Despite being the new guy at Dare To Innovate, and also blogging, it was not difficult to land on a subject for this week: collaboration. It can be as simply defined as “working with someone to produce something”. This broad encompassing “something” could refer to a new tech gadget, a house, a questionnaire, a new made up game for children to play. Individual groups may collaborate, and individuals may collaborate with groups. I will be giving a DTI-related example of the rather plain, and yet perhaps most profound collaboration: a simple working relationship between two people with a shared goal.
Since arriving in Guinea I have met a lot of new people, both inside the DTI network and outside of it, and I have also reconnected with people I worked with here in the Peace Corps. It’s incredible how quickly during our conversations we delve into the exploration of new ideas, the reworking of old ones, and possible realizations of said ideas. The desire to collaborate is ever present in this country of incredibly social people. It is inspiring, encouraging, and makes our work all the easier. We connect entrepreneurs with the knowledge they may need or find interesting, and we help them to join with each other and create a support network that fosters exchange and collective collaboration.
An entrepreneur I wish to introduce here is one of the more extraordinary individuals that I have had the pleasure of working with. Samba Sory Camara (pictured) has a dynamic place in the DTI Guinea world. He was one of our agricultural trainers in the AIP pilot; he also was one of our competition winners, and is about to start an agribusiness with two of our other “Agropreneurs” in Kindia.
Samba Sory is truly driven. He sees opportunities to expand his knowledge and takes them. He has an impressive CV of technical training and certificates, and has said that since growing up in Mamou in an agriculture community he has only wanted to start his own large scale farm, creating integrated farming and livestock systems. He is highly qualified, incredibly well informed, and yet has the unabashed and modest desire to learn from those he believes have valuable insights. He immediately sought me out to develop his agribusiness ideas, and I was so impressed by his knowledge that I recruited him for our team of trainers for the upcoming, expanded AIP.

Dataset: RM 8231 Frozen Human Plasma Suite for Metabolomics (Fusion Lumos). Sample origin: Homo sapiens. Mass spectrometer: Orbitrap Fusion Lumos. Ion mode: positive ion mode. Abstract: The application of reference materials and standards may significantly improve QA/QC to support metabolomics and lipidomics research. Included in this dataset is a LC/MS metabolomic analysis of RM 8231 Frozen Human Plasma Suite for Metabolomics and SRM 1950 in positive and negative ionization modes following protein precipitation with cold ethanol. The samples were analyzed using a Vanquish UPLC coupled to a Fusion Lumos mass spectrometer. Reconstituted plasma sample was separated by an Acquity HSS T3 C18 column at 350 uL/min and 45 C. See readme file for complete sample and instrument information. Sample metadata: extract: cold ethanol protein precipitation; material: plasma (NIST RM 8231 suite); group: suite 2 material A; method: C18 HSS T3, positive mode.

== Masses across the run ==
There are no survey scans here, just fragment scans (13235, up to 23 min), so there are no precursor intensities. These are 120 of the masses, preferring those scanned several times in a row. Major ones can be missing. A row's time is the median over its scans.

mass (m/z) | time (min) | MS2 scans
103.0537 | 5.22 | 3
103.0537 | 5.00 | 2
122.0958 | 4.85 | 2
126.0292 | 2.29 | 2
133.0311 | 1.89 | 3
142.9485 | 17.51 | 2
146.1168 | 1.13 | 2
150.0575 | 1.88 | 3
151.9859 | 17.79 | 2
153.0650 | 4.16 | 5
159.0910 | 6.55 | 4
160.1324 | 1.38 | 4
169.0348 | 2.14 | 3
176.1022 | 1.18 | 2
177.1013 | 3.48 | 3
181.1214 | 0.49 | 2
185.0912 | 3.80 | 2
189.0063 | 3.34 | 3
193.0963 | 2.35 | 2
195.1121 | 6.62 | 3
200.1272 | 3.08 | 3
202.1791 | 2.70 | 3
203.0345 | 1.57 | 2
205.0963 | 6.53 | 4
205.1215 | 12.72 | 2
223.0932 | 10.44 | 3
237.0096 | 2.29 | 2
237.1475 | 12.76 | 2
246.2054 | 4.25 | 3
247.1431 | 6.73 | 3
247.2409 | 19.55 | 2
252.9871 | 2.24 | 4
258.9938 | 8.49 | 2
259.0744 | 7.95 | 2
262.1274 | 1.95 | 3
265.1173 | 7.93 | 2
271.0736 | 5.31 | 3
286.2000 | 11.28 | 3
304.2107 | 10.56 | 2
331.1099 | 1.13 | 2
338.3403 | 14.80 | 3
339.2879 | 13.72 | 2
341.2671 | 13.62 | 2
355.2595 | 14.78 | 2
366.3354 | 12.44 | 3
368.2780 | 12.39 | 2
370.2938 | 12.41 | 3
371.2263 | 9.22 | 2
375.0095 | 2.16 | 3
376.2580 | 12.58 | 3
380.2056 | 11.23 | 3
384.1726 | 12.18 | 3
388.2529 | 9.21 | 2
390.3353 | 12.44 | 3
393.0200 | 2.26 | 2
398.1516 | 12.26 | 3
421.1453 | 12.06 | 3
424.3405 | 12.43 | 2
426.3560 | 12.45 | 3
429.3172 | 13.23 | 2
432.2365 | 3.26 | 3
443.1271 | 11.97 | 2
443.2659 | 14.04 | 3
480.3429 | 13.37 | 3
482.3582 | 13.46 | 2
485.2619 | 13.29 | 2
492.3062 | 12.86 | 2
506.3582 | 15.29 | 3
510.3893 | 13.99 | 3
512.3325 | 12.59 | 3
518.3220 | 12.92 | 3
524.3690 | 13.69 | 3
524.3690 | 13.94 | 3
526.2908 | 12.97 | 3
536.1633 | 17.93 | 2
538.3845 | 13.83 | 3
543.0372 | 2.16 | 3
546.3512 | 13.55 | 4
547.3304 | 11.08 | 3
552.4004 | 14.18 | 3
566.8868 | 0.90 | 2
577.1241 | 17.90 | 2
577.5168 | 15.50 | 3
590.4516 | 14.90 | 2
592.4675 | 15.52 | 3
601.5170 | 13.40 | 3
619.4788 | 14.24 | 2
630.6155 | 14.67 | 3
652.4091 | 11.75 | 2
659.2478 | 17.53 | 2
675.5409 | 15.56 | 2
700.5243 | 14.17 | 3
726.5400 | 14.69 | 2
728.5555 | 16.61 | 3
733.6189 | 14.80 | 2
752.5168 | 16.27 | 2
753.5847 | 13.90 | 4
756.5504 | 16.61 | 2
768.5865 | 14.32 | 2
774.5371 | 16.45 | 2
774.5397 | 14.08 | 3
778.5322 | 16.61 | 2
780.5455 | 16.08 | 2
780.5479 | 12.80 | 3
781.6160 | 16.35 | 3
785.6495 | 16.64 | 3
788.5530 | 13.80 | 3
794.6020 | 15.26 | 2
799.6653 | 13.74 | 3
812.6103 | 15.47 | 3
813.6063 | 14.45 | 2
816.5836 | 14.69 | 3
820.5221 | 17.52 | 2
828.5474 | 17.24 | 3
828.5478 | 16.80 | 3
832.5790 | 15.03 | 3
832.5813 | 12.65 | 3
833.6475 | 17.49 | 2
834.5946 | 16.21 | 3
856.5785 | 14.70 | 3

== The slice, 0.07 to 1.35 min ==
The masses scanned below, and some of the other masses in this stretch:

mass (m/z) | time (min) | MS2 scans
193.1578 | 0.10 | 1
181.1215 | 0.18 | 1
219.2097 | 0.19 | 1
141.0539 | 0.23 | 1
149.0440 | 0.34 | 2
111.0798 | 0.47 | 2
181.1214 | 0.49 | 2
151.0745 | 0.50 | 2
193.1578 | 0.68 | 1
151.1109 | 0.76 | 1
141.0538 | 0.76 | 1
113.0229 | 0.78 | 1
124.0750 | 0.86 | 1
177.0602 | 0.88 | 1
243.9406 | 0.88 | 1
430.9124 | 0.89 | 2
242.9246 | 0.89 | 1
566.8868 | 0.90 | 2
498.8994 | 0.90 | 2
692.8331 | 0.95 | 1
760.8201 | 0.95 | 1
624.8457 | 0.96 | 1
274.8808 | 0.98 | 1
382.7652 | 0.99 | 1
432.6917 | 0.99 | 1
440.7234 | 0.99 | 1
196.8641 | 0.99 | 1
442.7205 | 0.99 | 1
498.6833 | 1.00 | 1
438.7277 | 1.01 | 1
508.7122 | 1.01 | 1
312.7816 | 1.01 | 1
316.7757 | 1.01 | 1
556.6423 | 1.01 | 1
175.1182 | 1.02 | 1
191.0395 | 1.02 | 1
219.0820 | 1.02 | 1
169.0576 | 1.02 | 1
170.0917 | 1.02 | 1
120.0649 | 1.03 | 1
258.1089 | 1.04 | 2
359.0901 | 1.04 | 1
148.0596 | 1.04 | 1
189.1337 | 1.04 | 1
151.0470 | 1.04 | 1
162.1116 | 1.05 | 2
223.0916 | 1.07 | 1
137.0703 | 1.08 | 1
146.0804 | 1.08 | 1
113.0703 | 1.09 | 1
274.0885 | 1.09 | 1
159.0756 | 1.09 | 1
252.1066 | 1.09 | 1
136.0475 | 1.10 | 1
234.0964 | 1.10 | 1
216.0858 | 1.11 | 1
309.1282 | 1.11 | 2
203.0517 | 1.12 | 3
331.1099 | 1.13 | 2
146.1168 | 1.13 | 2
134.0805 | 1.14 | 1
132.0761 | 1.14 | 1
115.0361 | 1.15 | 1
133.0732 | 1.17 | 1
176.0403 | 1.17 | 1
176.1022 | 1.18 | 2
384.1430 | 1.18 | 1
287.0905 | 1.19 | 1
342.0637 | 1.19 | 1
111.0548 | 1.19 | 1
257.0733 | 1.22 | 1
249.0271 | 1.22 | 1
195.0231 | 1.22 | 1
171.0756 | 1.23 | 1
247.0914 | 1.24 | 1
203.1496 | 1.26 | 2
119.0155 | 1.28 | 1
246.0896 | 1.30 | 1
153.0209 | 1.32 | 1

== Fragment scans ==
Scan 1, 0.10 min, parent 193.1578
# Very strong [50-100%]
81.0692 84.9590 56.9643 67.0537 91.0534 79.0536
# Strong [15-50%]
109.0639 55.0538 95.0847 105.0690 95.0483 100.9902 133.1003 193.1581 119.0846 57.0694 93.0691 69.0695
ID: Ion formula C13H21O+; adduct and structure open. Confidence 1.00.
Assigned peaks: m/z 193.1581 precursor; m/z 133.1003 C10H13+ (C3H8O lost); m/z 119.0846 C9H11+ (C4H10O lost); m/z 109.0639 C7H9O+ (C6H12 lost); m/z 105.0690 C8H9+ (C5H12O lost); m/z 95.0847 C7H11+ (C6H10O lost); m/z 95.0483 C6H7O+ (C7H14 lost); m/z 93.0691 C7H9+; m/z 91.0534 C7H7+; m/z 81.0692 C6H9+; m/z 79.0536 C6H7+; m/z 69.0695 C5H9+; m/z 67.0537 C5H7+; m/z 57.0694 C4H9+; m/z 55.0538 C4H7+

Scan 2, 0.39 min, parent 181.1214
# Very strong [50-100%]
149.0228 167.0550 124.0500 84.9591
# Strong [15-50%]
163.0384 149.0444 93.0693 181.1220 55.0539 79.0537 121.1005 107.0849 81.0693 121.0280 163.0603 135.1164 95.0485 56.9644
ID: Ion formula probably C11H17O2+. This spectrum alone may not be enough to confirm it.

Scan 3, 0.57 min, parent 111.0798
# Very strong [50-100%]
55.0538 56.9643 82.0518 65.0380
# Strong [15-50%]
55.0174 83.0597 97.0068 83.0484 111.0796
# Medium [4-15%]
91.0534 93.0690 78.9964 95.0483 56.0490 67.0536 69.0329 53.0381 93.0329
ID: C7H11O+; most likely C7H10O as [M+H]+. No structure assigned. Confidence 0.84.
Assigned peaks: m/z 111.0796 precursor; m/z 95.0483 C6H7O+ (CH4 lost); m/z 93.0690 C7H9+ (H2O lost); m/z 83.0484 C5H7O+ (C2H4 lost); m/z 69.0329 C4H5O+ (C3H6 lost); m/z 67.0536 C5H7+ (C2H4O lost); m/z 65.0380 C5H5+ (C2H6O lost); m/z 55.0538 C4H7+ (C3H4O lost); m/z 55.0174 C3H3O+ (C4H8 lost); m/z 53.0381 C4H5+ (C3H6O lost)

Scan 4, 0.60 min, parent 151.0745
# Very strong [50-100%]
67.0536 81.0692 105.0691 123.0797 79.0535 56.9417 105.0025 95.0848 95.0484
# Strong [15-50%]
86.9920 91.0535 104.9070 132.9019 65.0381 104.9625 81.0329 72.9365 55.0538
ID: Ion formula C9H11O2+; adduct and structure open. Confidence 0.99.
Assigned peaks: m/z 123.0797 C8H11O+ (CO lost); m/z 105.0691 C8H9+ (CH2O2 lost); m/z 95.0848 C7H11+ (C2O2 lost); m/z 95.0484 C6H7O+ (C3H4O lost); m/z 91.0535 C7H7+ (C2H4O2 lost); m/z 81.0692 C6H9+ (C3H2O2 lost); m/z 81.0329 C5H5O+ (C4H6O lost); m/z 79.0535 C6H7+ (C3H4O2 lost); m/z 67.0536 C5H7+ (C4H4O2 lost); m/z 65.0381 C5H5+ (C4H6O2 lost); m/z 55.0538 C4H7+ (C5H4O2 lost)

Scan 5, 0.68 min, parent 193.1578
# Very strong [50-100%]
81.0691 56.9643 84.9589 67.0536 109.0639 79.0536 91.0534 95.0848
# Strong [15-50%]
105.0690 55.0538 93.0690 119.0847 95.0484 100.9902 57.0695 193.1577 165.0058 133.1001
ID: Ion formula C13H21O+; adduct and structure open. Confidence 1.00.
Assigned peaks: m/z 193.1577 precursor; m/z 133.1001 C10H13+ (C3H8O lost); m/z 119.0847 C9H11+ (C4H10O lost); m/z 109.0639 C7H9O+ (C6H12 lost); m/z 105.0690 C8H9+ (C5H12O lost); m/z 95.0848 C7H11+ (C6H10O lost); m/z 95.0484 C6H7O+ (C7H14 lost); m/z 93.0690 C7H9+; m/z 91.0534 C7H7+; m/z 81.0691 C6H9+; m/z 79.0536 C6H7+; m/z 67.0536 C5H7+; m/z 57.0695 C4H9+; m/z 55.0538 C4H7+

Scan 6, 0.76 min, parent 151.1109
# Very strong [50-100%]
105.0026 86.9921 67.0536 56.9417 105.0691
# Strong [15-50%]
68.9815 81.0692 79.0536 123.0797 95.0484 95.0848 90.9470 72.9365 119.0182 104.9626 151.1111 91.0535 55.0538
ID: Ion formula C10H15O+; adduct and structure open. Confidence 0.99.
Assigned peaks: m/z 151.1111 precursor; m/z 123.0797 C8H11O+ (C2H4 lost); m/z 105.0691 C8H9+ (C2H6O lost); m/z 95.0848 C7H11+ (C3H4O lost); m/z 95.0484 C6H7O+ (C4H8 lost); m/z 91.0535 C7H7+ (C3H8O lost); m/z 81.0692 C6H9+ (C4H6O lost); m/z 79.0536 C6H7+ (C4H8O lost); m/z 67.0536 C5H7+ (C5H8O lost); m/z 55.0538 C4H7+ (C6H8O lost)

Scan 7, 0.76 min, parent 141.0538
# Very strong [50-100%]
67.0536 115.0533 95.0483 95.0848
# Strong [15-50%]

Our collaboration has been incredibly beneficial, and perfectly exemplifies the kind of work and results DTI strives for. Samba Sory and I have helped each other to bring together the new AIP training team, create partnerships between DTI and local government, and write grant proposals for business and community development initiatives. He just recently won the Total Guinea Challenge, and will receive enough money to fully fund his own agribusiness. We also wrote a strong grant for a community called Kinyaya that he has worked with frequently providing technical trainings for years. He brings ideas to me, I give my input, we discuss, and then we create. I run plans and questions by him, he responds with thoughtful consideration, and we move forward.
It is exciting to see where we will go next. Samba Sory is eager to play a role in our participatory Training of Trainers and AIP Curriculum Development Workshop later this summer. We will both help support the network of farming cooperatives in Kinyaya where he and his associates will start their collective agribusiness. There are differences in our backgrounds that are key to the perspectives we hold. But, since we both are working towards supporting a movement of young entrepreneurs and farmers, we do not get lost while debating details, and nor is there competition for ownership or recognition in what we produce.
Pure and simple, it is a fruitful collaboration between individuals. I am not the foreign expert showing the locals how it is done; he is not the local guide who shields the foreigner from realities on the ground. We engage in open and honest discourse, weighing all information and options, and we frequently ask others to collaborate with us. This is key: collaboration does not have boundaries or limits. Everyone has something to contribute from his or her experience. Dare to Innovate helps people in its networks like Samba Sory follow their dreams and harness their potential; and people like Samba Sory help Dare To Innovate realize its vision and discover the wealth of knowledge and resources that exist around and within its networks.
“If you have an apple and I have an apple and we exchange these apples then you and I will still each have one apple. But if you have an idea and I have an idea and we exchange these ideas, then each of us will have two ideas.” – George Bernard Shaw
Zach Bachtell is Chief Programming Officer of the Dare to Innovate Board of Directors. He is currently working in Guinea, supporting our Agropreneurs with technical and business development. He is also currently a second year Master of Science candidate at American University, where he studies Development Management.